How To Tell If Your Birth Control Has Been Recalled, Because Taytulla Users May Be In Trouble

OK, don't freak out, but there's apparently been a recall on a particular brand of birth control as of this Tuesday, May 29. As CNN reports, the company Allergan recalled 170,000 packs of Taytulla birth control. In an unfortunate mishap, the packaging department for the pharmaceutical company placed the placebo pills (aka the ones that have no hormones in them) in the top row of the packaging, instead of in the last row where they belong. Elite Daily reached out to Allergan for comment, but did not hear back before time of publication. If you're not quite sure whether you've been taking Taytulla for your contraception, then you might want to know how to check if your birth control has been recalled — you know, just to be safe.

First of all, since this is kind of a lot to take in, here's some good news to help you calm down a little: The nationwide recall isn't for all packages of Taytulla; it's only for sample packs of the birth control brand, as CBS News reports. So, if you haven't recently received a sample pack of Taytulla from your doctor, then you're most likely not affected by any of this. Of course, though, if you're anything like me, then you certainly want to get all the facts straight just to be totally sure, because babies ain't nothin' to joke about, amirite?

As Allergan initially explained on its website, here's what really went down with the recall:

Allergan recently identified, through a physician report, that four placebo capsules were placed out of order in a sample pack of TAYTULLA. Specifically, the first four days of therapy had four non-hormonal placebo capsules instead of active capsules.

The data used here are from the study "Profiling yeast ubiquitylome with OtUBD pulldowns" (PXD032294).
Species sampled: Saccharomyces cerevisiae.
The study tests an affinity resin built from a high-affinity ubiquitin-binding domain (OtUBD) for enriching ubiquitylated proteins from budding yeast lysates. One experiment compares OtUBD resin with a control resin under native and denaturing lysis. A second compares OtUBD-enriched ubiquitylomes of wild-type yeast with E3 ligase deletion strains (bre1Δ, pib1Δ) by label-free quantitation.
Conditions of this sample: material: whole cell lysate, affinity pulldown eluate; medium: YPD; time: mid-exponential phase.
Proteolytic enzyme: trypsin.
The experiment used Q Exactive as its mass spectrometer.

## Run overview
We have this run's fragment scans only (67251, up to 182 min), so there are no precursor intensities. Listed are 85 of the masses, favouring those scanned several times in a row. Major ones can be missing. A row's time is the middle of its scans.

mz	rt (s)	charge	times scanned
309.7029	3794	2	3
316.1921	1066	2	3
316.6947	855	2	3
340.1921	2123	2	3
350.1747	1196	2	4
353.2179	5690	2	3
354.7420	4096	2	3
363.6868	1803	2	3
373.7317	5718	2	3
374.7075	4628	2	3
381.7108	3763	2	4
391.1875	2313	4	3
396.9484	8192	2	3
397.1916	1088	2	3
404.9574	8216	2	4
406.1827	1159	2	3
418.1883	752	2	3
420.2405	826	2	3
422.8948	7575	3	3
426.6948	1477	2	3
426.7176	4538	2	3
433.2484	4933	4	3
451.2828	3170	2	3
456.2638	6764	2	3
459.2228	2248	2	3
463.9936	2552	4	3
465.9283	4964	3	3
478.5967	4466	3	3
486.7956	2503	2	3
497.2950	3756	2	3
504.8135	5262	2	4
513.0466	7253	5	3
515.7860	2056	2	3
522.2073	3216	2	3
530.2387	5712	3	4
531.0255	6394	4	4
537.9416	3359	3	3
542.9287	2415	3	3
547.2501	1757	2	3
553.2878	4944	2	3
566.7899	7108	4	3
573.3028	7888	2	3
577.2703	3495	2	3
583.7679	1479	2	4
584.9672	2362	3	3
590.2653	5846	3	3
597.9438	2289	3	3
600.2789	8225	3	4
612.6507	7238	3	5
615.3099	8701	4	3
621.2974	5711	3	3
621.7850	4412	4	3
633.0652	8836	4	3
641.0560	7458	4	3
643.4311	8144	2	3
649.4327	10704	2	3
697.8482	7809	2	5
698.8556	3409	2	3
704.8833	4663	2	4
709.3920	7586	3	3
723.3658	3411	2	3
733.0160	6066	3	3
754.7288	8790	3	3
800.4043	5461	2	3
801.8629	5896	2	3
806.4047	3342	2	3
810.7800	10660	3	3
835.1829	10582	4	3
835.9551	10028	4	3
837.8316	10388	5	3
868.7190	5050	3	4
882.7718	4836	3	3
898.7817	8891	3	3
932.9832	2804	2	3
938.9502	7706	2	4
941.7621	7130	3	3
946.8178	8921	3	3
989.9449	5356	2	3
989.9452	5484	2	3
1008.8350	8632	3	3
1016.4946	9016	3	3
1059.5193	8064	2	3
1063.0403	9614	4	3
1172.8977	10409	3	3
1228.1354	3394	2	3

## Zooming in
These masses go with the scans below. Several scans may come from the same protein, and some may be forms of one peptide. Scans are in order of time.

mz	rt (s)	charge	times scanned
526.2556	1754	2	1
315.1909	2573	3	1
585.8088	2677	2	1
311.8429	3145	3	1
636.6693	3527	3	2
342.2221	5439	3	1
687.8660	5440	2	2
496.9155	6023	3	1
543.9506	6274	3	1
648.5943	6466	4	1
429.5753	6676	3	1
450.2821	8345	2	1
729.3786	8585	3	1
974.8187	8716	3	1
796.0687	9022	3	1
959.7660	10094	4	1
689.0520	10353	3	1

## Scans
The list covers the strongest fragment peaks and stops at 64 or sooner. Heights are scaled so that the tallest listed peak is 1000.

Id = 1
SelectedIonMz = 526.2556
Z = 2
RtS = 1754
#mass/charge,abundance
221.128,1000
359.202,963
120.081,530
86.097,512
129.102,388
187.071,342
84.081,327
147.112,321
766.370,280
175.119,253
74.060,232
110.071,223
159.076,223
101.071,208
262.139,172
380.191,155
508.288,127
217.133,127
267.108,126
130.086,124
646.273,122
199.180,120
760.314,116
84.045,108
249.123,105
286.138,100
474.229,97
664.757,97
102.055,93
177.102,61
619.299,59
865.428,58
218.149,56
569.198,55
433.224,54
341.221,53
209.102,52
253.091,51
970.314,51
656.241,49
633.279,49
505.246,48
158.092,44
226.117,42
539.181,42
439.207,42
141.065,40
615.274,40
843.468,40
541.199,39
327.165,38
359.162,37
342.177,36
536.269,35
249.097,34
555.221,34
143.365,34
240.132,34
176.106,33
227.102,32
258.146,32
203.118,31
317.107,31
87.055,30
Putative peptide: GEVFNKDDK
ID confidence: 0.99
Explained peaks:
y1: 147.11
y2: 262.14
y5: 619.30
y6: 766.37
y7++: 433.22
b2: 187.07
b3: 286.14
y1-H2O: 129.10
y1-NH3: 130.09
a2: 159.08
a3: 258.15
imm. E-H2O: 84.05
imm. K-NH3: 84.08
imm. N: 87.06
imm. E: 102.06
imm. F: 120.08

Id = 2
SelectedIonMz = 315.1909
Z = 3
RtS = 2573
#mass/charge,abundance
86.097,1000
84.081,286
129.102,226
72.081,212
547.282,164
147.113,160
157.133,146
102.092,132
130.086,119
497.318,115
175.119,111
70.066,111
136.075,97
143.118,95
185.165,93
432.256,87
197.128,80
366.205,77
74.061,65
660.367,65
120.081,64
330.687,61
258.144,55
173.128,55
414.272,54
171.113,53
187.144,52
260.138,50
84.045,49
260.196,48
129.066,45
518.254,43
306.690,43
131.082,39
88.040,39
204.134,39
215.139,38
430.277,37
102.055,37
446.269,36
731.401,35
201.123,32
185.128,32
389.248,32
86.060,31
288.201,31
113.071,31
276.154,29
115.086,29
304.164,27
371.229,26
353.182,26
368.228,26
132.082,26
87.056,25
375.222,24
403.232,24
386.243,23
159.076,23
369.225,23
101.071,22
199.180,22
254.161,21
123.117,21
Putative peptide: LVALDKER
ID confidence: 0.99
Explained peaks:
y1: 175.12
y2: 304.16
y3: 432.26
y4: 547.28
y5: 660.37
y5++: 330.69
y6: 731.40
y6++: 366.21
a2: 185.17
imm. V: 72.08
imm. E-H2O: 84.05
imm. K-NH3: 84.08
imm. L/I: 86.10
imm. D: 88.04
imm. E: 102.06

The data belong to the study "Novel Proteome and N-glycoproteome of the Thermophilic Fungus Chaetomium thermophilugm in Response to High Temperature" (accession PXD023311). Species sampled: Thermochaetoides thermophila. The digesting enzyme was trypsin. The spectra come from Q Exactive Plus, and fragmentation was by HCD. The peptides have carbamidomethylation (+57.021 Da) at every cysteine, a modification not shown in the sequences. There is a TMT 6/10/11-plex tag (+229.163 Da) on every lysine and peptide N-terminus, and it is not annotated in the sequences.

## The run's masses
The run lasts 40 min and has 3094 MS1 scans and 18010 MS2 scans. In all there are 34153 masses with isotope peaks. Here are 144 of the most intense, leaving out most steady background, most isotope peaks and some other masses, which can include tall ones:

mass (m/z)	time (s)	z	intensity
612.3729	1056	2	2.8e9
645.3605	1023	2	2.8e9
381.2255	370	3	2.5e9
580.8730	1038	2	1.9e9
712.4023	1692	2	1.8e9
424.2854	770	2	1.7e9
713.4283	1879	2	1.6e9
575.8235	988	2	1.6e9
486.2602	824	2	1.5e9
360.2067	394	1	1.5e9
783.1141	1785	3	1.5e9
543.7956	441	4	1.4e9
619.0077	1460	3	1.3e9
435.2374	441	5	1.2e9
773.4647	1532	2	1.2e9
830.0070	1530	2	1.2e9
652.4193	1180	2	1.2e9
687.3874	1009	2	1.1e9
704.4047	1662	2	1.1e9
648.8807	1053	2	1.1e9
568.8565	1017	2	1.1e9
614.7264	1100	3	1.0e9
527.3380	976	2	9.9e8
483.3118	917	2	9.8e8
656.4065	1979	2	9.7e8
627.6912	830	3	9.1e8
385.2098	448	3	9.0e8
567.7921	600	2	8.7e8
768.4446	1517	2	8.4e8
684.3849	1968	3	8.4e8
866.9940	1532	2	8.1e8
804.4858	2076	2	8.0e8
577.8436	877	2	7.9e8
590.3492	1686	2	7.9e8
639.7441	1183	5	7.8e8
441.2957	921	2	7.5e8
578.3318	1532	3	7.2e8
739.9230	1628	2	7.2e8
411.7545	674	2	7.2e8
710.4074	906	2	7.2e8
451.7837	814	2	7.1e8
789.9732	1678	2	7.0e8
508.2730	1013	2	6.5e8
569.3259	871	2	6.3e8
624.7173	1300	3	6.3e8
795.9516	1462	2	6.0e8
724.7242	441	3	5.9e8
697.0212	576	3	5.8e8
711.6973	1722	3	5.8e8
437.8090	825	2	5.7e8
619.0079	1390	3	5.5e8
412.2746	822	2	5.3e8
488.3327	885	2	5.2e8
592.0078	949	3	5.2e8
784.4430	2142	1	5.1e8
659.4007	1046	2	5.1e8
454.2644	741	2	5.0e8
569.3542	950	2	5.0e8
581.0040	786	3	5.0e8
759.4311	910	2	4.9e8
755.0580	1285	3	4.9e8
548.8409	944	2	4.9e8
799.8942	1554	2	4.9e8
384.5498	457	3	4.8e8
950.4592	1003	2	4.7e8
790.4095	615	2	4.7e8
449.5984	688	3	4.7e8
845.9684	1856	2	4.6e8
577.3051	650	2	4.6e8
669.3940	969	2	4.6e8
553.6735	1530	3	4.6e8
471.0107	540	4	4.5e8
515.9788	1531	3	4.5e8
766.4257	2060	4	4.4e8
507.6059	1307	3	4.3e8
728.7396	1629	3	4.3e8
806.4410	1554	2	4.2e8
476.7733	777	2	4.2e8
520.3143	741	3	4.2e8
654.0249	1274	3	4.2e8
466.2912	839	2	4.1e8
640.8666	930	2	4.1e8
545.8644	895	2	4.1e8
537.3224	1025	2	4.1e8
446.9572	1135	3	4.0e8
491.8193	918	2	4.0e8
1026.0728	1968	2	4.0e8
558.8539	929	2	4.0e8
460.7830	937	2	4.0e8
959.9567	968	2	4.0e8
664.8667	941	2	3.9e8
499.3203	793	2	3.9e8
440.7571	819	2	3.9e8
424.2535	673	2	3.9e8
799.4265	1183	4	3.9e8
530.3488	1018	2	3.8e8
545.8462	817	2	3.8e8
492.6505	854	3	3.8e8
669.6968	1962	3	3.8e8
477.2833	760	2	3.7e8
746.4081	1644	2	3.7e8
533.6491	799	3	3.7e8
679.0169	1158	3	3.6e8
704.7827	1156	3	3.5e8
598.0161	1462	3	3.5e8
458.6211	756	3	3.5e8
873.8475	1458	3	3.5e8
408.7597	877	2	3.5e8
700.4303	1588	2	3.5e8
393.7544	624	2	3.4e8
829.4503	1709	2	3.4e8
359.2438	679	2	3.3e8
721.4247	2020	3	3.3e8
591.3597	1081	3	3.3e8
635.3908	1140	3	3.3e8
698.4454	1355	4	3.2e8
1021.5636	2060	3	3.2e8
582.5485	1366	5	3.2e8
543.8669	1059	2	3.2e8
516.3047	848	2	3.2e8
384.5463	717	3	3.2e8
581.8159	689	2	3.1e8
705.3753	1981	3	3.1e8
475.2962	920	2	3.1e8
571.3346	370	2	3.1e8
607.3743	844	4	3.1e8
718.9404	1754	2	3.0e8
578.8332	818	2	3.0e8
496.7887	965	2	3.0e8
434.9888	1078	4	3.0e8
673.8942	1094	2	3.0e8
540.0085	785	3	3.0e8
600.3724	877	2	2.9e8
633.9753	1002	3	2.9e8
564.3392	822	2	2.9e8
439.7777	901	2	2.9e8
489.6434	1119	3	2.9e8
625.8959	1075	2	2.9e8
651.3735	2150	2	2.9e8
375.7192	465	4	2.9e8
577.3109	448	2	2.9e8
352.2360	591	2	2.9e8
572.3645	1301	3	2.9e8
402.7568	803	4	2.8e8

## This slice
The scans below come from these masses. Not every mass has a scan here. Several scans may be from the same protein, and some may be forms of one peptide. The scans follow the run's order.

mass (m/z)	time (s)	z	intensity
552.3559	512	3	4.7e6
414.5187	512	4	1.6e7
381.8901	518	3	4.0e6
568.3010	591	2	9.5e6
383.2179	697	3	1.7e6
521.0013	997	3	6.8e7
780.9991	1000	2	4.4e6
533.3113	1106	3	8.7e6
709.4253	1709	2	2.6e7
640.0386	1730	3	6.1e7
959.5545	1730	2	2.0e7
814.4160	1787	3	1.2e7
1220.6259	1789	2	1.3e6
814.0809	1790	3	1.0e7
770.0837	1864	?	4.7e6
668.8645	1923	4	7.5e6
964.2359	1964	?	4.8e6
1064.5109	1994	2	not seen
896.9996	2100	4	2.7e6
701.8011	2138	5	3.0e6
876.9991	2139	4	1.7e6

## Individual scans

OK, so how exactly can you tell if your birth control pack is included in this recall? Girl, take a deep breath, because it's not a hard process at all, I promise.

Giphy

First of all, again, this only applies to anyone taking Taytulla birth control. If that's you, then here's what you have to do: Basically, you just have to look at the color-coded order of the pills in the 28-day cycle sample. If the first four pills in your package are maroon, then that means you are affected by this recall. The maroon pills are the placebo capsules, Allergan explained in its statement, and they're intended to be taken at the end of the cycle, as they do not — I repeat, do not — have any contraceptive hormones in them. In other words, those maroon pills do not offer any protection against pregnancy.

And while the other 24 pills in the package (which are pink), do, indeed, contain the hormones that prevent pregnancy, the issue is that, in some sample packs of Taytulla, the pills are all placed out of order, meaning a consumer could take the pills in the wrong order, too, thus messing with an overall contraception strategy.

Even though all the correct pills are there, taking them at the wrong time could cause people major problems if they are indeed using these pills to prevent pregnancy.

If you're confused about any of those details, this tweet is super helpful — the recalled birth control is on the left, and the regular, safe-to-use pack is on the right.

Allergan elaborated on the risks of taking these birth control pills out of order in its statement about the recall:

As a result of this packaging error, oral contraceptive capsules, that are taken out of sequence, may place the user at risk for contraceptive failure and unintended pregnancy. The reversing of the order may not be apparent to either new users or previous users of the product, increasing the likelihood of taking the capsules out of order. If patients have concerns regarding the possibility of an unintended pregnancy they should consult their physician.

If you do happen to have a sample pack of Taytulla, and you're using it for the purposes of birth control, be sure to check in with your health care provider ASAP if you're at all worried that this might have put you at risk of an unintended pregnancy. Seriously, it's better than tossing and turning all night playing the "what if" game.